How and why companies pay dividends
How and why companies pay dividends gy pmunrra I Acza6pR 03, 2010 | 4 pagos How and Why Do Companies Pay Dividends? Look anywhere on the web and you’re bound to find information on how dividends affect stockholders: the information ranges from a consideration of steady flows of income, to the proverbial «widows and orphans,» and to the many different tax benefits that dividend-paying companies provide. An important part missing in many of these discussions is the purpose of dividends and why they are used by some companies and not by others.
Before we begin describing the various policies that companies use to etermine how much to pay, let’s look at different arguments for and against dividends policies. First, some financial analysts feel that the consideration of a dividend policy is irrelevant because investors have the abilit to create homemade dividends. ThlS is done by adjus ora investor’s own prefer a steady stream of in me a (whose interest pay paying stock (whose elv to reflect the stors looking for invest in bonds er than a dividend ause their interest payments won’t change, those who own bonds don’t care about a particular company’s dividend policy.
The second argument suggests that little to no
According to the proponents of the no-dividend policy, a company’s alternatives to paying out excess cash as dividends are the followlng: ndertaking more projects, repurchasing the company’s own shares, acquiring new companies and profitable assets, and reinvesting in financial assets. In opposition to these two arguments is the idea that a high dividend payout is more important for investors because dividends provide certainty about the company’s financial well being,• dividends are alsa attractive for investors looking to secure current income.
The principle behind the attractiveness of a company’s ability to pay high dividends is that it provides certainty about the company’s financial well being. There are many examples of how the decrease and increase of a dividend distribution can affect the Price of a security. Companies that have a long standing history of stable dividend payouts would be negatively affected by Iowering or omitting dividend distributions; these companies would be positively affected by increasing dividend payouts or making additional payouts of the same dividends.
Furthermore, companies without a dividend history are generally viewed favorably when they declare new dividends. Now, should the company decide to follow either the high or Iow ividend method, it would use one of three main approaches: residual, stability, or a compromise between the two. Residual Companies using the residual dividend policy choose to rely on internally generated equity to finance any new projects.
As a resu dividend policy choose to rely on internally generated equity to finance any new projects. As a result, dividend payments can only come out of the residual or leftover equity after all project capital requirements are met. These company’s usually attempt to maintain balance in their debt/equity ratios before aking any dividend distributions, which demonstrates that such a company decides upon dividends only if there is enough money leftover after all operating and expansion expenses are met.
For example, let’s suppose that a company named CBC has recently earned $1 ,000 and has a strict policy to maintain a debt/ equity ratio of 0. 5 (one part debt to every two parts of equity). Now, say this company had a project with a capital requirement of $gOO. In order to maintain the debt/equity rat10 ofO. 5, CBC would have to pay 1/3 by using debt ($300) and 2/3 ($600) by using equity. In other words the company would have to borrow $300 and use $600 of its equity to maintain the 0. ratio, leaving a residual amount of $400 (SI ,000-$600) for dividends. On the other hand, if the project had a capital requirement of $1 ,500, the debt requirement would be $500 and the equity requirement would be $1 ,000, leaving $O ($1 ,000-$1 ,000) for dividends. Should any project require an equity portion that is greater than the company’s available levels, the company would issue new stock. Stability The fluctuation of dividends created by the residual policy ignificantly contrasts the certaino,’ of the dividend stability policy.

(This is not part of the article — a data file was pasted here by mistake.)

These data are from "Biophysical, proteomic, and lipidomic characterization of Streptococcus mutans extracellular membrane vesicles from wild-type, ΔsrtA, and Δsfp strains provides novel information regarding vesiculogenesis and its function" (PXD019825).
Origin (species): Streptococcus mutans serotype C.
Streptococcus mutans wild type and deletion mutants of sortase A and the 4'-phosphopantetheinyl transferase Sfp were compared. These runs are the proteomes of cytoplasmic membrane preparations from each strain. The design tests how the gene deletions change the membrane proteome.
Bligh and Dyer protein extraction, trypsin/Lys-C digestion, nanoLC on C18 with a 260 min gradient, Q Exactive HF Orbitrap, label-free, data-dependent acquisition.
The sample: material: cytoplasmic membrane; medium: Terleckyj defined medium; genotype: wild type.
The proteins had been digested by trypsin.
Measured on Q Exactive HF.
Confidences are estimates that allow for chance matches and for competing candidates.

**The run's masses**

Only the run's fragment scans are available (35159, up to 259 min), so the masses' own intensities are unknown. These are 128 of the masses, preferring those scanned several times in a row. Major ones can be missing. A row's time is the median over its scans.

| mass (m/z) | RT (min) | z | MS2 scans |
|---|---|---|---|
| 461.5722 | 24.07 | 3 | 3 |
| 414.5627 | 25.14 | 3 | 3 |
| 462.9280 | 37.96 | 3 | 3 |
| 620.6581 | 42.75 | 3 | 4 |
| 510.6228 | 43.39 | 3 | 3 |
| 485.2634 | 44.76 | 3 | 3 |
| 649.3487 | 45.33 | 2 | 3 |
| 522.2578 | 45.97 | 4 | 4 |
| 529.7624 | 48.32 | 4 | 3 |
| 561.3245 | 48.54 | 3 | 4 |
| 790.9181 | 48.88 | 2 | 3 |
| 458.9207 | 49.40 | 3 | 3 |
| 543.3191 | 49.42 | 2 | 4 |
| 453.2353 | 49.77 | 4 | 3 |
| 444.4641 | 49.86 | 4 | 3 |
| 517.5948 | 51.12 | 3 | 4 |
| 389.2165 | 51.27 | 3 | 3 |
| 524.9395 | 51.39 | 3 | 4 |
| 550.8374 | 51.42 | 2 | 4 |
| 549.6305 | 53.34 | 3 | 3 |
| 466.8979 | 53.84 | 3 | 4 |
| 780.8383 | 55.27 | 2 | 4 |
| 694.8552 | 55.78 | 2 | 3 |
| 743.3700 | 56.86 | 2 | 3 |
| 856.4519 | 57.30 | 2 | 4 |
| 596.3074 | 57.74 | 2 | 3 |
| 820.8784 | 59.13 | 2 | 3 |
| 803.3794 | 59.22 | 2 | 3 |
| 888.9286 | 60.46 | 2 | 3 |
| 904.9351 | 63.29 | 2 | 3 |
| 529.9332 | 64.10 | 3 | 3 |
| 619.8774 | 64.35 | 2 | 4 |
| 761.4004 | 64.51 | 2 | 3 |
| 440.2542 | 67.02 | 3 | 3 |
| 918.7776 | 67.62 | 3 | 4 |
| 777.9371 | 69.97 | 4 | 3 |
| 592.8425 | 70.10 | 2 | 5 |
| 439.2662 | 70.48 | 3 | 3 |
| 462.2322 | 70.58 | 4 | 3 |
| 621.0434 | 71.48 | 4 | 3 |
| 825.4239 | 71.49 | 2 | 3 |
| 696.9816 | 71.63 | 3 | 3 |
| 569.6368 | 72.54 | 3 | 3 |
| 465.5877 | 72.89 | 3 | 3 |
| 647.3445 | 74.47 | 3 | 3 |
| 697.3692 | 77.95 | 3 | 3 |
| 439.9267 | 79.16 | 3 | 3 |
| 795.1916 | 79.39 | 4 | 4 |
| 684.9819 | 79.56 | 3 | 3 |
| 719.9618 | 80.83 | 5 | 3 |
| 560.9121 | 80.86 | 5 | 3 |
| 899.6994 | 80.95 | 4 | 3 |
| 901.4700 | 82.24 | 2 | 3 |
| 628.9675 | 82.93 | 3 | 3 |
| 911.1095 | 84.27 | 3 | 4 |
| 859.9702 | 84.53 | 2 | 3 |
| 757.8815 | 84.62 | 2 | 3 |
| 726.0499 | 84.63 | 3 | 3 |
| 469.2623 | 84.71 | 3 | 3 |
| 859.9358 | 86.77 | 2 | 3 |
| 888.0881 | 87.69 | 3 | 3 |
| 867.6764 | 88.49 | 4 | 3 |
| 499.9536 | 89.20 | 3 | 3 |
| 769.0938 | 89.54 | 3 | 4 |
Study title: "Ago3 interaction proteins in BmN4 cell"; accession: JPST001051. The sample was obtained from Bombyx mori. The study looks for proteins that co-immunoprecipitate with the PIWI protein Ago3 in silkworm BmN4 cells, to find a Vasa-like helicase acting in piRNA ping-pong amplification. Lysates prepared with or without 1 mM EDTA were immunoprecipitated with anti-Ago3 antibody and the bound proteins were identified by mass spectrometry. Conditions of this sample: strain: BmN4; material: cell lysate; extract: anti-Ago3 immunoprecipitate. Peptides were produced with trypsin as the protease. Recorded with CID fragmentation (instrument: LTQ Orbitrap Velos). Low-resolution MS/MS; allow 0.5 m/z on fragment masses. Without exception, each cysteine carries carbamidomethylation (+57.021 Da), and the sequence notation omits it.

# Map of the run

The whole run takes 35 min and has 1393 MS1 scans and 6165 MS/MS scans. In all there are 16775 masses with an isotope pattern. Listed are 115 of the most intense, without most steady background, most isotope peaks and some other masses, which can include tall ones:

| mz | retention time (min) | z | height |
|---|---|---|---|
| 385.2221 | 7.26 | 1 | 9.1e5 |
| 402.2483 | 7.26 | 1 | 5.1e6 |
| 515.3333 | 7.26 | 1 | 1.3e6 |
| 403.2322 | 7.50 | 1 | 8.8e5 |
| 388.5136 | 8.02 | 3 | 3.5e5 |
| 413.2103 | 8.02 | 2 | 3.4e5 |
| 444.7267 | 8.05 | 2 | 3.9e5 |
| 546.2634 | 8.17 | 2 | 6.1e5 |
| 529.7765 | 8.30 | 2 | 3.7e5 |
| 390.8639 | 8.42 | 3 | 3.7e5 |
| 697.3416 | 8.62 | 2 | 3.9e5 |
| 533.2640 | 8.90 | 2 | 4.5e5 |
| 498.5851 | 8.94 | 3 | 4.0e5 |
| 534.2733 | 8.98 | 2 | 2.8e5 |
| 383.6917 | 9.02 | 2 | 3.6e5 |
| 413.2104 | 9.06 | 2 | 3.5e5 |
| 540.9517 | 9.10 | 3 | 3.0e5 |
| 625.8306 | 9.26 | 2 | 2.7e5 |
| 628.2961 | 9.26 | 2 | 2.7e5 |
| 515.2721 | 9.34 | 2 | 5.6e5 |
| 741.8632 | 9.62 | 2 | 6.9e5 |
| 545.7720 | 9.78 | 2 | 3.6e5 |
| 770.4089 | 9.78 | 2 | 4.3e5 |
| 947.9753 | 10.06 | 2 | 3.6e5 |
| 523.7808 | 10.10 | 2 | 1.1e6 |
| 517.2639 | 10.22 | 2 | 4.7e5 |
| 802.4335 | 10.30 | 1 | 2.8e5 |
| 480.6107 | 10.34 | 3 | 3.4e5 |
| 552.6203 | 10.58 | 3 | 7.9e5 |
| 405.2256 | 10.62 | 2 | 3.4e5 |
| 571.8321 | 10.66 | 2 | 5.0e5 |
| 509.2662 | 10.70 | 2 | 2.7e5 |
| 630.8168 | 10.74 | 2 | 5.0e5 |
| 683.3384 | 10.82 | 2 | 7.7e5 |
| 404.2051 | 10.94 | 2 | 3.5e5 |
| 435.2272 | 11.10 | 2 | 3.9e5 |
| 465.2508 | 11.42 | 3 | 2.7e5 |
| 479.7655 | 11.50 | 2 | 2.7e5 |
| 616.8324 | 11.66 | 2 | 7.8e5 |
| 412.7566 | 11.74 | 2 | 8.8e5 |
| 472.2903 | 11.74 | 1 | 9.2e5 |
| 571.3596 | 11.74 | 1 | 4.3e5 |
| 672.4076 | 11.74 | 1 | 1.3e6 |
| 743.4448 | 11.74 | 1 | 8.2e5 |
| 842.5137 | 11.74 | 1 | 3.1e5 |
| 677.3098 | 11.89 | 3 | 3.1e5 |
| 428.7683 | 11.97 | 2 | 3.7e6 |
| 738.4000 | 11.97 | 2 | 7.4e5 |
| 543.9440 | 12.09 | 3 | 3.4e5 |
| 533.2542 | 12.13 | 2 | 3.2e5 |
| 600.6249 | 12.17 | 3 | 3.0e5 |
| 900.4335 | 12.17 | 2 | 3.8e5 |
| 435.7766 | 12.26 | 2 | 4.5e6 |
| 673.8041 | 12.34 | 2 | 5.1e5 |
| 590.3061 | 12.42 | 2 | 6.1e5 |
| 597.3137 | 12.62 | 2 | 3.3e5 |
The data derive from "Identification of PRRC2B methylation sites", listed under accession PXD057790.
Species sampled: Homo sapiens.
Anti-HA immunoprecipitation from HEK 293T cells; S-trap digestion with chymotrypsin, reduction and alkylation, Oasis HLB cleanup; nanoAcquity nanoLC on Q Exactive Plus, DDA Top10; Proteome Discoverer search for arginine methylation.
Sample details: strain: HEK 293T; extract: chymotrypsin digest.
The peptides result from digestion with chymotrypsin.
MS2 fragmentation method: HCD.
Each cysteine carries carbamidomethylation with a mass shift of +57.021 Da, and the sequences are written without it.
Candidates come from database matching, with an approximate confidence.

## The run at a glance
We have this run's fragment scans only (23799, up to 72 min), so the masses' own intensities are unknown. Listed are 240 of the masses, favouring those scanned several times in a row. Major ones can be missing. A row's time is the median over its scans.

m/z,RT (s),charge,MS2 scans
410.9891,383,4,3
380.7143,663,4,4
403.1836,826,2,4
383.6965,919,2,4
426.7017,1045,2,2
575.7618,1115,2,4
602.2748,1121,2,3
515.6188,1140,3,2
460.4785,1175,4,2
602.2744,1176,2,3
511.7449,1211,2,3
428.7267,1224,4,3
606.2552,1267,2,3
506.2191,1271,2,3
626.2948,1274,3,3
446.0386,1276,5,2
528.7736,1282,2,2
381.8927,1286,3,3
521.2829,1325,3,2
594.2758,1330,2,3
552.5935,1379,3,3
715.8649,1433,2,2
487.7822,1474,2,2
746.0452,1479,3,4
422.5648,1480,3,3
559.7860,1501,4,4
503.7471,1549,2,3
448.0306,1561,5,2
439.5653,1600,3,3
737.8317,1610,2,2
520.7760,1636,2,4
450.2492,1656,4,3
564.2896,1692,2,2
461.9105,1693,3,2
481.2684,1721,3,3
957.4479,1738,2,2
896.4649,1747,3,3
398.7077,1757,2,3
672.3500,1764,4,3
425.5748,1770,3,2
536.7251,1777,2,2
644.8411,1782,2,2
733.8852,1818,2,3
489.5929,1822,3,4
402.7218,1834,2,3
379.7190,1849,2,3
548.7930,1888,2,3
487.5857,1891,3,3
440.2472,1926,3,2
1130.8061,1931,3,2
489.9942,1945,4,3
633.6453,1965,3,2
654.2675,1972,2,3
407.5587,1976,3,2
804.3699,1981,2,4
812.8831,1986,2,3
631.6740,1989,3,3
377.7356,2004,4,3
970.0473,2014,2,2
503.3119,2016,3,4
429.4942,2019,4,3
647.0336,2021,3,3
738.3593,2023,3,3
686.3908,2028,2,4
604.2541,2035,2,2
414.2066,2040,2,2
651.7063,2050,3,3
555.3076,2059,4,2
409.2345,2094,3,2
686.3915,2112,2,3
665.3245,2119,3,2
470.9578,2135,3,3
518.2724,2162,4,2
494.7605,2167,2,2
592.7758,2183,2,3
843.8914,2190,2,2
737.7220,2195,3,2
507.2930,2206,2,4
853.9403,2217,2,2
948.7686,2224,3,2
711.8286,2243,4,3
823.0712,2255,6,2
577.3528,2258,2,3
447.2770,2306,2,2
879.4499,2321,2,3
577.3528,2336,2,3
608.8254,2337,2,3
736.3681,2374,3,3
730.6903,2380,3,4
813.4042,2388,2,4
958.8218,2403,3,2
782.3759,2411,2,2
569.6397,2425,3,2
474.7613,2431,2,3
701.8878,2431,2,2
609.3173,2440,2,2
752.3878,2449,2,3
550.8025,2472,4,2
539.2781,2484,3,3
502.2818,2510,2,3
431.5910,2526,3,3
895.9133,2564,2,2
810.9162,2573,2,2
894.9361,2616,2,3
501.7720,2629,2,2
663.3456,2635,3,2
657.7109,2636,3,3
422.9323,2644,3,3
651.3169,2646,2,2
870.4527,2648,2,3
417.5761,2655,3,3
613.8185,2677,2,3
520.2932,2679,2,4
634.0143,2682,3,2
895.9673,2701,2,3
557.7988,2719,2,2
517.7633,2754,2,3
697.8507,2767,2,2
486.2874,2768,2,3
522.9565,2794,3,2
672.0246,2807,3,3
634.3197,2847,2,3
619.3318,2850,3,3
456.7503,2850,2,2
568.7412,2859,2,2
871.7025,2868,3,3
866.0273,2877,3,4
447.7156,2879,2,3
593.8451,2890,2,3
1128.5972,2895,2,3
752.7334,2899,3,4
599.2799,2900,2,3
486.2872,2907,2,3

With the stability policy, companies may choose a cyclical policy that sets dividends at a fixed fraction of qu 3Lvf4 policy, companies may choose a cyclical policy that sets dividends at a fixed fraction of quarterly earnings, or they may choose a stable policy whereby quarterly dividends are set at a fraction of yearly earnings. In either case, the aim of the dividend stability policy is to reduce uncertainty for investors and to provide them with income. Suppose Our imaginary company CBC arned the SI ,000 for the year (with quarterly earnings of $300, 3200, $ 100, $400).
If CRC decided upon a stable policy of 10% of yearly earnjngs ($1 it would pay $25 ($100/4) to shareholders every quarter. Alternatively, if CBC decided upan a cyclical policy, the dividend payments would adjust every quarter to be $30, $20, $10, and $40 respectively. In either instance, company’s following this policy are always attempting to share earnings with shareholders rather than searching for projects to invest excess cash. Hybrid The final approach is a combination etween the residual and stable dividend policy.
Using this approach, companies tend to View the debt/equity ratio as a long-term rather than a short-term goal. n today’s markets, this approach is commonly used by companies that pay dividends. As these companies Will generally experience business cycle fluctuations, they Will generally have one set dividend, which is set as a relatively Small portion of yearly income and can be easily maintained. On top of this set dividend, these companies Will Offer another extra dividend paid only when income exceeds general obtained levels.